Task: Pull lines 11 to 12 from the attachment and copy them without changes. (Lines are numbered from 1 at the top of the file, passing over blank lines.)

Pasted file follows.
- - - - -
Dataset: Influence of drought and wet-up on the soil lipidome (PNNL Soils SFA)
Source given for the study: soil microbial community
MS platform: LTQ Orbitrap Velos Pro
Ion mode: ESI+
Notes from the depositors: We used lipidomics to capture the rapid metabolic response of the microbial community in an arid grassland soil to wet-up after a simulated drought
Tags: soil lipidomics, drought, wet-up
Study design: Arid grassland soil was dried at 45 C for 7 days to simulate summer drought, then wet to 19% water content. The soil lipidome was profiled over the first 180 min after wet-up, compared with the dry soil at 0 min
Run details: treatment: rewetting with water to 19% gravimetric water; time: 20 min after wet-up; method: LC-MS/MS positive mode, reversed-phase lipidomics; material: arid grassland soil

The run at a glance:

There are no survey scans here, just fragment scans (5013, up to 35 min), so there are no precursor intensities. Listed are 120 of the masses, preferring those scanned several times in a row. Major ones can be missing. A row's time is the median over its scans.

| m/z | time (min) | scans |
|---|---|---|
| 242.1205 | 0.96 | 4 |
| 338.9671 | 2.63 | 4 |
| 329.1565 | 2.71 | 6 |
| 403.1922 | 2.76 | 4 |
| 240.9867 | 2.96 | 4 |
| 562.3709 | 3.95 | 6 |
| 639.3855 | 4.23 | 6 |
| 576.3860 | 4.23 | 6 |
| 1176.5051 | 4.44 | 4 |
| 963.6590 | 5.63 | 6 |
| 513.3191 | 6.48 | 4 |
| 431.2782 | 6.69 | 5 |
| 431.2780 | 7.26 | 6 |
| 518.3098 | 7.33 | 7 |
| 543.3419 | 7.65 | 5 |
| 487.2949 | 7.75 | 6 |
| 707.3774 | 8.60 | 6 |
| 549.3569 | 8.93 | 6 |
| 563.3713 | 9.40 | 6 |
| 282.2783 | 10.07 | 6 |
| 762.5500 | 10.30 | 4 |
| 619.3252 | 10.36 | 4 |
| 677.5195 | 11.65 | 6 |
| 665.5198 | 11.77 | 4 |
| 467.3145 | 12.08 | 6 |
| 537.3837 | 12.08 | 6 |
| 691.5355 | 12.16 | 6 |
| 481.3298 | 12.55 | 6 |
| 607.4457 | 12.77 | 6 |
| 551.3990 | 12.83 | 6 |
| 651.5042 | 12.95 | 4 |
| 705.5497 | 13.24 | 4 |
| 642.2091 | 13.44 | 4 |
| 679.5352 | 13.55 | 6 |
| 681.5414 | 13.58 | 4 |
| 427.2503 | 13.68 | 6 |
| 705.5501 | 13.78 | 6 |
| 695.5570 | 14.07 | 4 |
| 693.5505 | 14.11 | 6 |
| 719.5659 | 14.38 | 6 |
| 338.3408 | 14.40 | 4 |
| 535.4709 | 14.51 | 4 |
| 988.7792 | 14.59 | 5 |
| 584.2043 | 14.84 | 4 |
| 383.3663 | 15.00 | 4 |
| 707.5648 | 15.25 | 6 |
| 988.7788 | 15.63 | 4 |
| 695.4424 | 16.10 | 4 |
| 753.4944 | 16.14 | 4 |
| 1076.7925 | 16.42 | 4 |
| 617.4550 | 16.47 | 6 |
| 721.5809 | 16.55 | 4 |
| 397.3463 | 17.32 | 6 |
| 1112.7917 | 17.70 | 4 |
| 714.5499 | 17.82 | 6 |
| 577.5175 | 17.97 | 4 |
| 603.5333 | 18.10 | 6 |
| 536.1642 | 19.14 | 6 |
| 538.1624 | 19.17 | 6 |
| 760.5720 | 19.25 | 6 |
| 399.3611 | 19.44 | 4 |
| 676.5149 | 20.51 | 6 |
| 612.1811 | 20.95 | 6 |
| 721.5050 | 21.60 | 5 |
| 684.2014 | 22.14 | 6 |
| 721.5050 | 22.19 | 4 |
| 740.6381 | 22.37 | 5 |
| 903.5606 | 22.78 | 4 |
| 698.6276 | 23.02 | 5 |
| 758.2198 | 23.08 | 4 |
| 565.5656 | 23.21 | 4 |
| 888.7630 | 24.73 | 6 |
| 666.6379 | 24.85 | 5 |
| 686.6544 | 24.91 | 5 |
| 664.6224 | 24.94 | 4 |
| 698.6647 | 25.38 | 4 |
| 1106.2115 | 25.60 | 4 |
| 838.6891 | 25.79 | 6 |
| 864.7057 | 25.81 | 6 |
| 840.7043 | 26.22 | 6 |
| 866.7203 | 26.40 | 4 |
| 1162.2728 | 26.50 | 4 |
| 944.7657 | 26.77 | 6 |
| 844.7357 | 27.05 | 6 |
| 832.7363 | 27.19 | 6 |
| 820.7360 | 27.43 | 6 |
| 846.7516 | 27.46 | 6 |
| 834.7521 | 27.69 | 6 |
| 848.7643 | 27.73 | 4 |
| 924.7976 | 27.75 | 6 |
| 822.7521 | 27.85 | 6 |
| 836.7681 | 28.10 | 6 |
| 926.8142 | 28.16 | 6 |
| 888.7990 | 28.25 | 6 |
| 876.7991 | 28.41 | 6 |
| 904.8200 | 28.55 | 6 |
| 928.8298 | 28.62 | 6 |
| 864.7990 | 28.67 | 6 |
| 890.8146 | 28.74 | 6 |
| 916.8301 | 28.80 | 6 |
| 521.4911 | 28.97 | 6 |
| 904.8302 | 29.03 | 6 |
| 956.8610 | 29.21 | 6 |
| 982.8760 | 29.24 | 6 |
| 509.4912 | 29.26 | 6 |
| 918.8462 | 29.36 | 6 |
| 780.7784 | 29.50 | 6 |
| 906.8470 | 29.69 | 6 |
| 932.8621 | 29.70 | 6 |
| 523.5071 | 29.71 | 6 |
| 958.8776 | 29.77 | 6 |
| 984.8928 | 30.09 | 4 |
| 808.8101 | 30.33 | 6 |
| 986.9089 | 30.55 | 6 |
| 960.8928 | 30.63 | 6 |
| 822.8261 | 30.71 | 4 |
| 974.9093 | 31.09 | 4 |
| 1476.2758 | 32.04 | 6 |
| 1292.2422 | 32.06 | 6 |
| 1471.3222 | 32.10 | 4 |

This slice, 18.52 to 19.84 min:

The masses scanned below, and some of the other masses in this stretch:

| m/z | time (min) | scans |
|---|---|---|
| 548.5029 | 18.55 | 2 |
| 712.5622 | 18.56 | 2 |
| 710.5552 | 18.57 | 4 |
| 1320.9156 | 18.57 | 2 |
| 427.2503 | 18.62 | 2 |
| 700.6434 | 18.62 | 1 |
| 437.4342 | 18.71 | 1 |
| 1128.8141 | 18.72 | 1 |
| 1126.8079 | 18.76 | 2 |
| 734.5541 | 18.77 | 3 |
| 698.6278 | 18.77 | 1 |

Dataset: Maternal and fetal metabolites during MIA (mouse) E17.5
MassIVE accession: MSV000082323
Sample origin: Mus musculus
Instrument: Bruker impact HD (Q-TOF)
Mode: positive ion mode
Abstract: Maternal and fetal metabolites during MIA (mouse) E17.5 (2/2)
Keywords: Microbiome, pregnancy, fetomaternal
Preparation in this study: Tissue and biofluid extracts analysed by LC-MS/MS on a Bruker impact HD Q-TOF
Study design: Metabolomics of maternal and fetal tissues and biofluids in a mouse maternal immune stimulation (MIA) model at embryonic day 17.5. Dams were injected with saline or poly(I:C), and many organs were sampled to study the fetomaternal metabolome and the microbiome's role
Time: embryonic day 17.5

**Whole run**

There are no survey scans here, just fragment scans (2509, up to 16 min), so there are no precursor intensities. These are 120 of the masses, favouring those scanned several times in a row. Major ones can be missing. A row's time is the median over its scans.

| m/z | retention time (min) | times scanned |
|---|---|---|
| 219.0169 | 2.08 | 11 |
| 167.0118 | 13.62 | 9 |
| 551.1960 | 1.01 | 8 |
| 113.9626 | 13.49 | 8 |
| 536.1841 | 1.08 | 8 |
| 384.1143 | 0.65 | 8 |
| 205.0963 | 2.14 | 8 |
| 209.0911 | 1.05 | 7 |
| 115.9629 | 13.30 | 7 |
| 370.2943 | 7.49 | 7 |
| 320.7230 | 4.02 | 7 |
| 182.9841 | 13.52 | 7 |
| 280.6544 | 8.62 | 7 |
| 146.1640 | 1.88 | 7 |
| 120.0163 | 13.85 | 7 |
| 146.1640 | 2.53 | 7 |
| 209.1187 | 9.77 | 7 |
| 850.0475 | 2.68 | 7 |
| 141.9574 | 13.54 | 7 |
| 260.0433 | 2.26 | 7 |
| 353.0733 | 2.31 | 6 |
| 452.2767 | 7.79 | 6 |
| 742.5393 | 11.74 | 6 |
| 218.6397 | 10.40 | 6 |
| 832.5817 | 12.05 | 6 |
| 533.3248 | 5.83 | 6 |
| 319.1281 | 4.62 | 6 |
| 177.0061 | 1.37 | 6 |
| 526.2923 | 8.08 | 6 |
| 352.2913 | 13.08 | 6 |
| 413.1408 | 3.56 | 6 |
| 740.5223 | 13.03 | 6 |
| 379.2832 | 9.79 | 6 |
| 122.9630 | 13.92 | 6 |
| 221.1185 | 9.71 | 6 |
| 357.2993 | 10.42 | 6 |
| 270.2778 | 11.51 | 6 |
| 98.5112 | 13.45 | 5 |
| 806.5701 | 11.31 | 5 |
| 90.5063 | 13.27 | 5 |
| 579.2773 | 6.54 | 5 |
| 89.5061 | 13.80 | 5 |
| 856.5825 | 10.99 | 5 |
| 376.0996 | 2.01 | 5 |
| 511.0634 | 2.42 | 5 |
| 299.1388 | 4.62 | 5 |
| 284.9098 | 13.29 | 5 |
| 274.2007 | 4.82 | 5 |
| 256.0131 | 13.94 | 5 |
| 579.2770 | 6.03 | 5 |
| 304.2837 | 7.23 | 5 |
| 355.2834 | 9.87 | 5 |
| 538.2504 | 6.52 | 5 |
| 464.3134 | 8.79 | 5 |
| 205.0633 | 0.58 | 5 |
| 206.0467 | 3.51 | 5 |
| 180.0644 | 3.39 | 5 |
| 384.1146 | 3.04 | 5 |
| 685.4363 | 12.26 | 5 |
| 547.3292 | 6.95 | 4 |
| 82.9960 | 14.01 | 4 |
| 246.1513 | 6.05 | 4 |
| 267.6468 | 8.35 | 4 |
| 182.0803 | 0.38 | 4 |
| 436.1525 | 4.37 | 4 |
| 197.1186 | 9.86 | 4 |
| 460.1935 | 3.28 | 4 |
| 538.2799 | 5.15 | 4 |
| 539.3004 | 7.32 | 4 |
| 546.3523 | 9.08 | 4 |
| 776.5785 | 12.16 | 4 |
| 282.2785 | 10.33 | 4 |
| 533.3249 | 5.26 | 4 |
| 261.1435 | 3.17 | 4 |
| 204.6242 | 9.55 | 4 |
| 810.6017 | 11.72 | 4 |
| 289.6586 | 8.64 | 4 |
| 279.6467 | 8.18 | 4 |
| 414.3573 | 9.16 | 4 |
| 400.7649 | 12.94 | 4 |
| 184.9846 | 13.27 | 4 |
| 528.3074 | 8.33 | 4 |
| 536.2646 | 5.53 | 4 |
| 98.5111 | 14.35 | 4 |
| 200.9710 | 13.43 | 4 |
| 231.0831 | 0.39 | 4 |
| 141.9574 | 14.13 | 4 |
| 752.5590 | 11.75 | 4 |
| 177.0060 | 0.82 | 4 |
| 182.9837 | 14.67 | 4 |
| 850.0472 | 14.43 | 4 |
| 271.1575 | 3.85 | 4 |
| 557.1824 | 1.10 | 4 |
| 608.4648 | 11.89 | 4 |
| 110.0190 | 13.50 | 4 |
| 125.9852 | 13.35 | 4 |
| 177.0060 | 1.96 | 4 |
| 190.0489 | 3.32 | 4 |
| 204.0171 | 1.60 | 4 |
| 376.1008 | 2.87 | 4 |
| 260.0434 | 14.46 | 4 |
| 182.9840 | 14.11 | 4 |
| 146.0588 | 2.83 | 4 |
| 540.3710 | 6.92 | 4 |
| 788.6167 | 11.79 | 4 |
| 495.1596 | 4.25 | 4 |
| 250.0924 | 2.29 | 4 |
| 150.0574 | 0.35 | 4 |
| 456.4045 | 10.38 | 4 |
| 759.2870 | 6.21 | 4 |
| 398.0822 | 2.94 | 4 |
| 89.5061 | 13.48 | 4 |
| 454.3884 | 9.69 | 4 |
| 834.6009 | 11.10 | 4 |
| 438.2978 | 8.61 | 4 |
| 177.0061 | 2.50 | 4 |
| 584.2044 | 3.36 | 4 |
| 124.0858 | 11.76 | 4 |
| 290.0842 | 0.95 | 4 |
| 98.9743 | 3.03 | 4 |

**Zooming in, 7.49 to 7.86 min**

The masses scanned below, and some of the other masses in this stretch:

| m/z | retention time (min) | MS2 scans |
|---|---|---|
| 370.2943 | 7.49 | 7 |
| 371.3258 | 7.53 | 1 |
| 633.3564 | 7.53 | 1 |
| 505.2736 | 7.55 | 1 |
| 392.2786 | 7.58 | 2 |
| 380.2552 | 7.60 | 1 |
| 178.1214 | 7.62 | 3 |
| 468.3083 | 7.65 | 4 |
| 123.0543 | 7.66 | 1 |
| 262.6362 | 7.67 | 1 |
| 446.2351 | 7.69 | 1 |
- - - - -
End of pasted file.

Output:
| m/z | time (min) | scans |
|---|---|---|